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Do Your Employees Trust You? It Might Be Time to Find Out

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Do Your Employees Trust You? It Might Be Time to Find Out

October 11, 2016
By Stefania Viscusi
Assignment Desk, Content Management

Would you work for an employer who lied to you, shorted you on your paycheck or took away vacation days without you knowing it? Some of the things I just listed are probably illegal, but the point is, without trust, how much is your job really worth to you?

Sure, fair pay and due praise are always welcomed, but what really keeps a workforce strong and the culture growing is trust. Trust between employers and staff is so important, in fact, that HR leaders and supervisors are on a constant hunt for solutions that will ease the burden of management and control of their workforce.

Customer care expert, author and speaker, Barbara Burke, recently wrote an important post about this topic and how important it is for managers and supervisors to take care to treat other employees well.

If employees start feeling ill treated, like they are working at a place where no one listens to them and respect is never given, the value of the workforce can rapidly decline.

And what’s on the other side of the coin isn’t pretty. Employees who cannot trust their managers, who are no longer engaged in the work they are doing, can waste time, money and even look for ways to cheat. Getting into that kind of situation is dangerous, and easily avoidable.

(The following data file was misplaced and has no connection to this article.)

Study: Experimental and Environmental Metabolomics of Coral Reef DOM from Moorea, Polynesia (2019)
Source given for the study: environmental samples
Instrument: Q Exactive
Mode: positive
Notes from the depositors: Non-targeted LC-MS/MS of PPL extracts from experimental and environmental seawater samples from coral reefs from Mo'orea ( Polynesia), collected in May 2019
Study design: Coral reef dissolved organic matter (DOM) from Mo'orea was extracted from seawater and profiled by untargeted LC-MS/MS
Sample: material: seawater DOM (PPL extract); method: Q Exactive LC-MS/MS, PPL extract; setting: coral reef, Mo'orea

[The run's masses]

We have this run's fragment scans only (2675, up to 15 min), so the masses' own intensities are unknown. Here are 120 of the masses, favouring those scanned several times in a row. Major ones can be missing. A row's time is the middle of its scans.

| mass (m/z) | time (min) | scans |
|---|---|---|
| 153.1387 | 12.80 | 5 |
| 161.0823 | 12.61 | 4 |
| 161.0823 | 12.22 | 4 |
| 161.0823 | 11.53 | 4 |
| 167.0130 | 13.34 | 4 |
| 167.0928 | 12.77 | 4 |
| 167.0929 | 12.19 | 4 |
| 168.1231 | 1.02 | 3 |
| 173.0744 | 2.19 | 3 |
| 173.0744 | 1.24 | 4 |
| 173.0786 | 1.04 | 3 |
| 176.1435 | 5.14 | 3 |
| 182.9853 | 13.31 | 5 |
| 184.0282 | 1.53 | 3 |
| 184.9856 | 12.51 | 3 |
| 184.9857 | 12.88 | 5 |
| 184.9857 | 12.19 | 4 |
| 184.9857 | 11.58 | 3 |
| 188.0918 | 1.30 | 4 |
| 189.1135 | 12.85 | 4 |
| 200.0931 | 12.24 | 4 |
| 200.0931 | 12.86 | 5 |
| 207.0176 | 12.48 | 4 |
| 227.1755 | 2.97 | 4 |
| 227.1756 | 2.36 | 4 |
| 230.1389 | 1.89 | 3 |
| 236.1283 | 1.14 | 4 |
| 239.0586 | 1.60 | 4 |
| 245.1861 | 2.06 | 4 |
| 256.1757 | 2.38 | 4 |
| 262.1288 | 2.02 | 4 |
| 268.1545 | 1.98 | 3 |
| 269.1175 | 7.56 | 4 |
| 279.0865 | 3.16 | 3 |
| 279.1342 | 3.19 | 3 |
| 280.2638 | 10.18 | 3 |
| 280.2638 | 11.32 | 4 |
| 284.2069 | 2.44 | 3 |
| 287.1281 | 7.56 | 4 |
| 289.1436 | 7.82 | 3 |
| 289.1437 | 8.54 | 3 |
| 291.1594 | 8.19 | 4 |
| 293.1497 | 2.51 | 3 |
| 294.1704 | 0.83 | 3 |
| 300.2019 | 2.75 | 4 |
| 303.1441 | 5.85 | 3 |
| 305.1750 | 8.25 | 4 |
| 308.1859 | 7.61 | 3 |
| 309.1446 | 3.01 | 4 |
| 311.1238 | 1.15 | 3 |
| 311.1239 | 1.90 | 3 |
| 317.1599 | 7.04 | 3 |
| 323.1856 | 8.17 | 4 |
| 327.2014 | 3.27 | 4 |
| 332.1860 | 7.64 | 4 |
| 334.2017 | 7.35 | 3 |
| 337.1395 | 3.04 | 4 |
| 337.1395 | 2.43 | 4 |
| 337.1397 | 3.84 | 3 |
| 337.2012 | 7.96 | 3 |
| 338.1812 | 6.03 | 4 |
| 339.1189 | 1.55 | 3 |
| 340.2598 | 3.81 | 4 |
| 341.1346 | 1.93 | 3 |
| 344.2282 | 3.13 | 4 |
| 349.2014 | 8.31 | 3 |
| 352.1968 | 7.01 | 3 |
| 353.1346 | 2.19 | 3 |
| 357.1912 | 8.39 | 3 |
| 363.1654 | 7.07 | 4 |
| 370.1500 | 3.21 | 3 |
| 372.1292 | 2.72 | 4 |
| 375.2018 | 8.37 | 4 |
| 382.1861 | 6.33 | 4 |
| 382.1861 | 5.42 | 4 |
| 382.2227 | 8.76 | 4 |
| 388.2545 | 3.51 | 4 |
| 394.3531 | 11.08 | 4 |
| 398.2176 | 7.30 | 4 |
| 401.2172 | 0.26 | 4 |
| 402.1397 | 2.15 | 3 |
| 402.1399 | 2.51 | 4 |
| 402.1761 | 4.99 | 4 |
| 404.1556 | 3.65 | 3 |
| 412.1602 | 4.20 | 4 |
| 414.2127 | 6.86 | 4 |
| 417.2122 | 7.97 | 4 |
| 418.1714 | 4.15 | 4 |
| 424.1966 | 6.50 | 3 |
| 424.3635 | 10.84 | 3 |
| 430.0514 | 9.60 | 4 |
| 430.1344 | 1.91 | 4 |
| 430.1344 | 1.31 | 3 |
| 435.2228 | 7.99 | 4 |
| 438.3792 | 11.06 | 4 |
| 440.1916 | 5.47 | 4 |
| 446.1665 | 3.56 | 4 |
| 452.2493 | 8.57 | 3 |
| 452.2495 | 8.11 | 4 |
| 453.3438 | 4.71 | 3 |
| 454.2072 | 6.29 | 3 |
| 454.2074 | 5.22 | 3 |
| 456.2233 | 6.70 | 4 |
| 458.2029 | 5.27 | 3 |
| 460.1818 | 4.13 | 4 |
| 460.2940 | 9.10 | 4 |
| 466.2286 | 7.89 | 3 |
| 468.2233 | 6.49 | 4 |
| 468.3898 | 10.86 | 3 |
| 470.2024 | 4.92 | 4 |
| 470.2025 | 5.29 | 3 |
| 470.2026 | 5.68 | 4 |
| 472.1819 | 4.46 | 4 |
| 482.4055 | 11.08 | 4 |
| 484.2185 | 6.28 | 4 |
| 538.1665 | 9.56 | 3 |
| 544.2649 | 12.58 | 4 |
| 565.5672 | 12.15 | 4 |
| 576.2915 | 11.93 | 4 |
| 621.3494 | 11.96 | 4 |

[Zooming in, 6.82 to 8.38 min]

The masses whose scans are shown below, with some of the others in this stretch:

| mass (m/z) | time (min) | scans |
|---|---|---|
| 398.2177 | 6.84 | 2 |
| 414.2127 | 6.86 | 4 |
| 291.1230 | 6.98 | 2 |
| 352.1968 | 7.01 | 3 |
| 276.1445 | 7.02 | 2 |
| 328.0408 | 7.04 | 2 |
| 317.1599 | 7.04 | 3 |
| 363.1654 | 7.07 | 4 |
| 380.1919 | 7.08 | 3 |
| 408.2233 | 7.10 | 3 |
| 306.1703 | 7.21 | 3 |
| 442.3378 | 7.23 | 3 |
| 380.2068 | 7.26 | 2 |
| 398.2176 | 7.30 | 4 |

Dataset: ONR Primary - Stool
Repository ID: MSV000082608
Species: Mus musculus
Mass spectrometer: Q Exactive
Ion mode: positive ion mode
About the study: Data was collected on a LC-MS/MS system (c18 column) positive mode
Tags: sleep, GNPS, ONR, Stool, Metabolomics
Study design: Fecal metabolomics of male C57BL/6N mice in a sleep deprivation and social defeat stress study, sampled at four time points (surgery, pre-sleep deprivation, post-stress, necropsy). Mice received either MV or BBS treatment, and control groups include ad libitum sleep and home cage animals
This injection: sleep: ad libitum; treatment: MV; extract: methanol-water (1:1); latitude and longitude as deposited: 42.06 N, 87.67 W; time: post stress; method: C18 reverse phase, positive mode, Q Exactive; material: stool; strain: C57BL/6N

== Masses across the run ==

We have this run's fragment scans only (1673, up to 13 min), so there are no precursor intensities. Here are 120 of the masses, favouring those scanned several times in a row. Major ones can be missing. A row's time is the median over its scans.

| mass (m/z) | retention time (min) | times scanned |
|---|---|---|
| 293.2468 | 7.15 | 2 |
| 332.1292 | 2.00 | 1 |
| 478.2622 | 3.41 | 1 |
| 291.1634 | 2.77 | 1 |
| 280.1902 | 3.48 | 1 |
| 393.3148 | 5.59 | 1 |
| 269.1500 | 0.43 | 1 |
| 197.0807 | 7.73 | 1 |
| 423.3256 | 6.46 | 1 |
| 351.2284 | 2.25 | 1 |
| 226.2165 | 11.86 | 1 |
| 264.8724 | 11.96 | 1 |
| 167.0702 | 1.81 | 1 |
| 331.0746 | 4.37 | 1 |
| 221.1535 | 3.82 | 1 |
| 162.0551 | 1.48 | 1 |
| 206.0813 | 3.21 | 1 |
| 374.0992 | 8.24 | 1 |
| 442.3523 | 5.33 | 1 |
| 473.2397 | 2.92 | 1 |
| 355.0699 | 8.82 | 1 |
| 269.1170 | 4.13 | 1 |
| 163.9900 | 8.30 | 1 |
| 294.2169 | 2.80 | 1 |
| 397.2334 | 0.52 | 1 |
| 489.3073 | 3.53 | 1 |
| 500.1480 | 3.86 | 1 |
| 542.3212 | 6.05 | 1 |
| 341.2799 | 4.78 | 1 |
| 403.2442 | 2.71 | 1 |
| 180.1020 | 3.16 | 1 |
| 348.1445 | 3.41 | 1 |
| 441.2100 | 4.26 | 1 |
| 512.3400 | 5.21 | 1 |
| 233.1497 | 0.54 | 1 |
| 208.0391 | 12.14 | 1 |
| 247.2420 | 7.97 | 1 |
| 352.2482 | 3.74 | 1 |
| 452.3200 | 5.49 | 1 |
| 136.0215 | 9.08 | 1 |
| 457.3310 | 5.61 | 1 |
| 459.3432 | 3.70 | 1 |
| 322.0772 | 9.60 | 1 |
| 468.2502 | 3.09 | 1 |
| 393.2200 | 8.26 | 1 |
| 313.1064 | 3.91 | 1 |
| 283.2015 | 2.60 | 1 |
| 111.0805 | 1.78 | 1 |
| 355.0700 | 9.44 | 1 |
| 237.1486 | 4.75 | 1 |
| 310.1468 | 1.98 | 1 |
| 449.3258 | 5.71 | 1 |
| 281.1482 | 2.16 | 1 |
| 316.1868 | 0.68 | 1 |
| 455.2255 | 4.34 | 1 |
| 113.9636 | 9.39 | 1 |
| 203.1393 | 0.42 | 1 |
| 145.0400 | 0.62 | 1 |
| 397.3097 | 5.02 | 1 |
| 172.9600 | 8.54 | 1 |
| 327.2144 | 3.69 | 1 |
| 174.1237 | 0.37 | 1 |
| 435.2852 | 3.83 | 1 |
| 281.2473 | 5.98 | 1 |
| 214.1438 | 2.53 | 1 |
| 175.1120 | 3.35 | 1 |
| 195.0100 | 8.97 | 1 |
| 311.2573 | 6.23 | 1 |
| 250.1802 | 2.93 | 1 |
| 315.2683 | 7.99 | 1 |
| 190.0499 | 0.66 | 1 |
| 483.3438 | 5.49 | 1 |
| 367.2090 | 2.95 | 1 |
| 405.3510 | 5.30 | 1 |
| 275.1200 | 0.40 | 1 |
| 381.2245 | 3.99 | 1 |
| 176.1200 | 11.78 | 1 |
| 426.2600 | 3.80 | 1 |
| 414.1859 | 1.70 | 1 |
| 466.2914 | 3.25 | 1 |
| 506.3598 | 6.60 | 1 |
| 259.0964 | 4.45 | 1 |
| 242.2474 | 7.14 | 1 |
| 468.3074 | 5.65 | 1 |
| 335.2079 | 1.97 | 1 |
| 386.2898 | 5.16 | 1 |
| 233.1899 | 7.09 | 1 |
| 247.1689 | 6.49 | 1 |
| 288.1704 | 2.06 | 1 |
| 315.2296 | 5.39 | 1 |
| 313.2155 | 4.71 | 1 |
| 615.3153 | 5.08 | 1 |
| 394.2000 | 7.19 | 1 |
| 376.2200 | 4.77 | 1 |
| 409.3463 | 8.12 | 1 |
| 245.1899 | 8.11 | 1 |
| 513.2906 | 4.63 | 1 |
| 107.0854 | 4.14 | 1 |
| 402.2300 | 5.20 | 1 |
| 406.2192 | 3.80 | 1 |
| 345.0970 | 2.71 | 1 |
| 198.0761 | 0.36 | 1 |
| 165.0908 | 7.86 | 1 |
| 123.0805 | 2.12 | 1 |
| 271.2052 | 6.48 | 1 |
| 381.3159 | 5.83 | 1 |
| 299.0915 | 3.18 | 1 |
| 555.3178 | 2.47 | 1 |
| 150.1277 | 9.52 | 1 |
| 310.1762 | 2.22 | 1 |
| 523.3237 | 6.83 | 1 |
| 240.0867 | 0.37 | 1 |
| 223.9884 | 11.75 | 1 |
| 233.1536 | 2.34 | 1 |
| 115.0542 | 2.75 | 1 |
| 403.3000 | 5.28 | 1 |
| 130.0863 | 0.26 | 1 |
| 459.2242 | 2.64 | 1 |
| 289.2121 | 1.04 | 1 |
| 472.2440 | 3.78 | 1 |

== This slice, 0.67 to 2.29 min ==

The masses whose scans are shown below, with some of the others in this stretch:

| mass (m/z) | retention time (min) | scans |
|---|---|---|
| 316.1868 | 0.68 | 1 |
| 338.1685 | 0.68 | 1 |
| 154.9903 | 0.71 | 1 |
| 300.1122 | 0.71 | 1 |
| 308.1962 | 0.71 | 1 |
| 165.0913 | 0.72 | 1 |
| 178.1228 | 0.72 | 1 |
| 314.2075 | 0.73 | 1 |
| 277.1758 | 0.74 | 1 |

According to Burke, leaders need to do just that – lead. And provide employees with the guidance and reliance they seek. Things like responding to messages on your mobile device when an employee is trying to talk to you, not following through with commands, engaging in gossip or being too busy to talk are all thing to avoid if you want your employees to trust you.

Managers who take the time to acknowledge their team members – particularly those putting forth great efforts each day and who are not afraid to roll up their sleeves and get into the trenches when it’s needed— are far more respected and trusted than those who occasionally send an email about missed opportunities or who promise to help and never follow through.

For anyone who is in a position to manage people, what it comes down to is being a real person and treating others how you would expect to be treated – worldly advice that spans generations and that can really help make a difference in your workplace. 

Edited by Alicia Young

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